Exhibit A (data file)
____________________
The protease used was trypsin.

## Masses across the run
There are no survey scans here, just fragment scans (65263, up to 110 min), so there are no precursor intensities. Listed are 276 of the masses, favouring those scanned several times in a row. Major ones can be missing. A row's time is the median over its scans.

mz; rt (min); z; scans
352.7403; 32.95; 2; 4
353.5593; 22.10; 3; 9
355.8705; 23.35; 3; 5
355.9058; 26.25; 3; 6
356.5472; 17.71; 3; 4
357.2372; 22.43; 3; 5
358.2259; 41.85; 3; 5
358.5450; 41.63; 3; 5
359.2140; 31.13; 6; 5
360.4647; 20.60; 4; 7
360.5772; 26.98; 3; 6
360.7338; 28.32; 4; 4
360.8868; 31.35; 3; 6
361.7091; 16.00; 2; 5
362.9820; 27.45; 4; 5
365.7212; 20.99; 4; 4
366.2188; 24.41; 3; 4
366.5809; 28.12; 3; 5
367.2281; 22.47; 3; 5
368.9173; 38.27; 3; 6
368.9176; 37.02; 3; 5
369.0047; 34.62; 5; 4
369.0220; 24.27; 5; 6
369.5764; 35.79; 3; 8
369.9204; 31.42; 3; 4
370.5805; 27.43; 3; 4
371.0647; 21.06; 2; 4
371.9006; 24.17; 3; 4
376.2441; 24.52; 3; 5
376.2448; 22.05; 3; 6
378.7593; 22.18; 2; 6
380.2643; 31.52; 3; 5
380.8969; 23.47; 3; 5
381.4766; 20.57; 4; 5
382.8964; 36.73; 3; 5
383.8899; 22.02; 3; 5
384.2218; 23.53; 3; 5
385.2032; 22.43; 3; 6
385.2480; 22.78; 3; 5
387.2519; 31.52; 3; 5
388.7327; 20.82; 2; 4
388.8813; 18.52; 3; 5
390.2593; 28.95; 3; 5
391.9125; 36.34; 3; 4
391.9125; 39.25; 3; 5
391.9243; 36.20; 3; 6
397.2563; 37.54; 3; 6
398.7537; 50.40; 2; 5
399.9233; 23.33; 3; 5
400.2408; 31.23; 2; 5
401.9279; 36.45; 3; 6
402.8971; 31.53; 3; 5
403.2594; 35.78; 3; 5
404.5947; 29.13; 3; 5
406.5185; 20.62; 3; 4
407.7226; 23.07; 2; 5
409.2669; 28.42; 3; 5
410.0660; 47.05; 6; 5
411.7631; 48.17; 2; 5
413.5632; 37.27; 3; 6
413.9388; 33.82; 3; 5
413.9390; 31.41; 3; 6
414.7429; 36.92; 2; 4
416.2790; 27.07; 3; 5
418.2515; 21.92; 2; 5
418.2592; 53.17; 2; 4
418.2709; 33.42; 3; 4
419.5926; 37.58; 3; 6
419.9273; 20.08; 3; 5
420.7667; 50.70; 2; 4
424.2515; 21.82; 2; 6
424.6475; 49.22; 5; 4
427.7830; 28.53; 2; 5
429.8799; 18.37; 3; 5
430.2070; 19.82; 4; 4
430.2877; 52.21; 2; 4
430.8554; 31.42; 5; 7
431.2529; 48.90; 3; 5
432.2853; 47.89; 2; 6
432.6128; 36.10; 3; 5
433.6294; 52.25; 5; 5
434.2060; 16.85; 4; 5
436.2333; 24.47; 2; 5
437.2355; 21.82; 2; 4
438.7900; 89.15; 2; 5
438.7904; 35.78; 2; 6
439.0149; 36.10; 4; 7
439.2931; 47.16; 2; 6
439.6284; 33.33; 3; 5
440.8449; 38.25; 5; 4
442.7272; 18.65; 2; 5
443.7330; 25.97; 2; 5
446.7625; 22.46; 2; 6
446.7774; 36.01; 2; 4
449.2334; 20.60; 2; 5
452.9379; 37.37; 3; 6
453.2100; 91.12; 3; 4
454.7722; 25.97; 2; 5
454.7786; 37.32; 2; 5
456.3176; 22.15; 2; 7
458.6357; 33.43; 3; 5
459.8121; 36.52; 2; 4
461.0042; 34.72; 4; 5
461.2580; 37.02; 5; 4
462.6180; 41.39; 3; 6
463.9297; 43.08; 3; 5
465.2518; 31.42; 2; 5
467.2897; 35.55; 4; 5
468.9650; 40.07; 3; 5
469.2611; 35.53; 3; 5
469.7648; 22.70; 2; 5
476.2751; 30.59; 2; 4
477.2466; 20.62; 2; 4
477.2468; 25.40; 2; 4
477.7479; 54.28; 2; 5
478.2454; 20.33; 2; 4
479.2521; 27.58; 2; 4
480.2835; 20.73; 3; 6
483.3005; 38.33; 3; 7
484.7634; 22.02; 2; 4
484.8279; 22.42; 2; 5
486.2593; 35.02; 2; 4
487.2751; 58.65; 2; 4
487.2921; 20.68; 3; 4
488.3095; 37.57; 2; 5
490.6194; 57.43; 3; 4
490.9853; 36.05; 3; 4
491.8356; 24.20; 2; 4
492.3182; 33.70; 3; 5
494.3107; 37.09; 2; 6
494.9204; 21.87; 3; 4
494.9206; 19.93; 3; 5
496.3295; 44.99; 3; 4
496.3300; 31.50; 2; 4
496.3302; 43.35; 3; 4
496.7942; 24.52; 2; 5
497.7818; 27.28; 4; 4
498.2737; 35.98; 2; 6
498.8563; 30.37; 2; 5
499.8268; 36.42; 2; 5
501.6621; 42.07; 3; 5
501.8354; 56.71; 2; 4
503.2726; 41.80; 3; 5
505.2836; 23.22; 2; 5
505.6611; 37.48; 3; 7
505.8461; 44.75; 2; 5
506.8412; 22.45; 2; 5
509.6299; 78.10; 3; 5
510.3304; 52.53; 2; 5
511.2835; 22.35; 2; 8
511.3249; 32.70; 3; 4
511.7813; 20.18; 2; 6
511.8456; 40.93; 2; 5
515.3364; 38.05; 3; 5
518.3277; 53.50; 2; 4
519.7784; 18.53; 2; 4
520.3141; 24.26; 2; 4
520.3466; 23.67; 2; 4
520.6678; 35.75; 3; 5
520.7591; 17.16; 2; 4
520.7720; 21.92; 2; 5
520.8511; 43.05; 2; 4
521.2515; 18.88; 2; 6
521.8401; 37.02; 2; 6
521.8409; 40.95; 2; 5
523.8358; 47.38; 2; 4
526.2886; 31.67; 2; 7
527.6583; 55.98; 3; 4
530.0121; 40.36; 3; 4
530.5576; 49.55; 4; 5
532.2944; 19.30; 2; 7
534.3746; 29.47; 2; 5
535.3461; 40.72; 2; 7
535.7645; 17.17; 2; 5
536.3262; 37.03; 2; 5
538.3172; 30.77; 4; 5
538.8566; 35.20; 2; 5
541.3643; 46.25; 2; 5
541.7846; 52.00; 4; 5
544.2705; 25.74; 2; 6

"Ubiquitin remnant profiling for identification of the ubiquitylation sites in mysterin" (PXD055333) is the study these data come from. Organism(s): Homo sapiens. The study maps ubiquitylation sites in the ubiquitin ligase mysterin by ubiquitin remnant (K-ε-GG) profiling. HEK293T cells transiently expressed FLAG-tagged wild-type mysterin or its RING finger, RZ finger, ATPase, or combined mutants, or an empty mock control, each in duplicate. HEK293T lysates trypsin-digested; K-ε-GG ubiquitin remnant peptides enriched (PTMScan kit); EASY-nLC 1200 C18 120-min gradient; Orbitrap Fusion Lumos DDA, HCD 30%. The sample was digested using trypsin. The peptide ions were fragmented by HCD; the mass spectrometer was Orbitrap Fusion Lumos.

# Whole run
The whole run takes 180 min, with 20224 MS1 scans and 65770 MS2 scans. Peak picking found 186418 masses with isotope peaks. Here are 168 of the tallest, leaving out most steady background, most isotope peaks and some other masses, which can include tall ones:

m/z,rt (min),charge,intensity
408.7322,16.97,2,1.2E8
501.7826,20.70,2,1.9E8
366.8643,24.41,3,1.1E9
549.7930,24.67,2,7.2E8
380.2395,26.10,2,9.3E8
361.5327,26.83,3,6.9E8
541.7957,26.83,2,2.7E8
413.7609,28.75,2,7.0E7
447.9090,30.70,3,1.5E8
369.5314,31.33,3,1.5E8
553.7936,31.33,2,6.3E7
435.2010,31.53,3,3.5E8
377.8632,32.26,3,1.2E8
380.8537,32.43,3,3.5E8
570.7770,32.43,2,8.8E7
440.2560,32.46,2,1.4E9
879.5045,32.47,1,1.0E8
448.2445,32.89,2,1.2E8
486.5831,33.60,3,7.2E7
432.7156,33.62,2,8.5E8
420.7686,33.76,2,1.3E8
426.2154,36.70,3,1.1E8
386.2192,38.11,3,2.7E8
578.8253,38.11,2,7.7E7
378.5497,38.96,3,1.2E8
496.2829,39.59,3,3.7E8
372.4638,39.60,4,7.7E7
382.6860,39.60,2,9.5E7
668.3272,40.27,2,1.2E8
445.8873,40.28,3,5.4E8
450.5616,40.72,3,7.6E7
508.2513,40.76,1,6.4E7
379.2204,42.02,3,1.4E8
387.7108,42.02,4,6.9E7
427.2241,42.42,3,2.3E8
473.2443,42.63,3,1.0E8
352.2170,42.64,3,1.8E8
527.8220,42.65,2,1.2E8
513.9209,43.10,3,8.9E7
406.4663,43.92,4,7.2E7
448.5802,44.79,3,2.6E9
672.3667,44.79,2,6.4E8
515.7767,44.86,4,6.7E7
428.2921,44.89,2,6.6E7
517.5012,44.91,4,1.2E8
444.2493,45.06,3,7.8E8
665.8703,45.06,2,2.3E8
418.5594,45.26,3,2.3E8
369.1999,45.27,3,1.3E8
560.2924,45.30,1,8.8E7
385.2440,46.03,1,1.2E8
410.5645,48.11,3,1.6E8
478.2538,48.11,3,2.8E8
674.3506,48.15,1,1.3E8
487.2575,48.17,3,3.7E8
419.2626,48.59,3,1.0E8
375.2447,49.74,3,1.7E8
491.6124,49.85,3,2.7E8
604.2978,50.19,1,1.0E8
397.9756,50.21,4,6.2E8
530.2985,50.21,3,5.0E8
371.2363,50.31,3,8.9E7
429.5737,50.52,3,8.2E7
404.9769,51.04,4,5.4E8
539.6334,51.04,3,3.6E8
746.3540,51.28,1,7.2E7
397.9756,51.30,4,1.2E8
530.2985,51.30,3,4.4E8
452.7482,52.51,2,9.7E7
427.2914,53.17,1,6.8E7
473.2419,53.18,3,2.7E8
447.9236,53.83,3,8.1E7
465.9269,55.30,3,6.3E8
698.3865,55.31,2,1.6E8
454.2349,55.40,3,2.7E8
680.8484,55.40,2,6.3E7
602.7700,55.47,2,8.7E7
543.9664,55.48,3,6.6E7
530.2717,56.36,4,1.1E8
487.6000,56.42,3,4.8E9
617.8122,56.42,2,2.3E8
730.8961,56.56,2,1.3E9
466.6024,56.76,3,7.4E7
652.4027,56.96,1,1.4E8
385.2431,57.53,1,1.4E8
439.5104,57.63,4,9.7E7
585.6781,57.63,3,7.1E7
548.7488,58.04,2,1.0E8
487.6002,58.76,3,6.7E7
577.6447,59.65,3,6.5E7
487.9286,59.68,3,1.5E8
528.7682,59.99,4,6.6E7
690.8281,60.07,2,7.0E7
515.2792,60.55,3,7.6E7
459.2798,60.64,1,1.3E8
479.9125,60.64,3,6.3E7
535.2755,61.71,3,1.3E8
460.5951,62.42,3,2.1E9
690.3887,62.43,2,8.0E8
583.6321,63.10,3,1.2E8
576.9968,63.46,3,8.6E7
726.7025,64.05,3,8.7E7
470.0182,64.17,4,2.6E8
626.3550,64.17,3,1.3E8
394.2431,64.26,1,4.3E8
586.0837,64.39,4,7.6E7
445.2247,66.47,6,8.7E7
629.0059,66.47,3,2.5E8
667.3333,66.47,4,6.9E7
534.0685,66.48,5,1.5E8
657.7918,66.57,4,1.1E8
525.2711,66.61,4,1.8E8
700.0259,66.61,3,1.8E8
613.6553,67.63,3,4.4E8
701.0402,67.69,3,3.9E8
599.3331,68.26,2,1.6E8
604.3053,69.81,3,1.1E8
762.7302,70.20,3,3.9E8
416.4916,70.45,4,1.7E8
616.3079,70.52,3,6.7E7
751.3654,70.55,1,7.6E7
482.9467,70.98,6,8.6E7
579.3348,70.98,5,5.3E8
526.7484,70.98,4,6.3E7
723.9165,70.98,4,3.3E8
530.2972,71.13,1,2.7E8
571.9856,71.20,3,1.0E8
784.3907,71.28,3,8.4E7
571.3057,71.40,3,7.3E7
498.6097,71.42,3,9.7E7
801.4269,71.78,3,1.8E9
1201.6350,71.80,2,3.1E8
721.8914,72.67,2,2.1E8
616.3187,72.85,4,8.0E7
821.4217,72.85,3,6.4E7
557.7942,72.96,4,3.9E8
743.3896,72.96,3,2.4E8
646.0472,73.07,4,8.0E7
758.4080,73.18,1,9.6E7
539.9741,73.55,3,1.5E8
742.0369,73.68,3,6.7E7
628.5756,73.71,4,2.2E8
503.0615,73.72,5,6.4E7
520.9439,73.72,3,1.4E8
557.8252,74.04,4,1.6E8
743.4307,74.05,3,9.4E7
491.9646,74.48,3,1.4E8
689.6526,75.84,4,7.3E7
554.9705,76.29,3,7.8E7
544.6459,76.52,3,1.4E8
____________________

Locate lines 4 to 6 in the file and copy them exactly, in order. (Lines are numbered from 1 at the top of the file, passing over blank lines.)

mz; rt (min); z; scans
352.7403; 32.95; 2; 4
353.5593; 22.10; 3; 9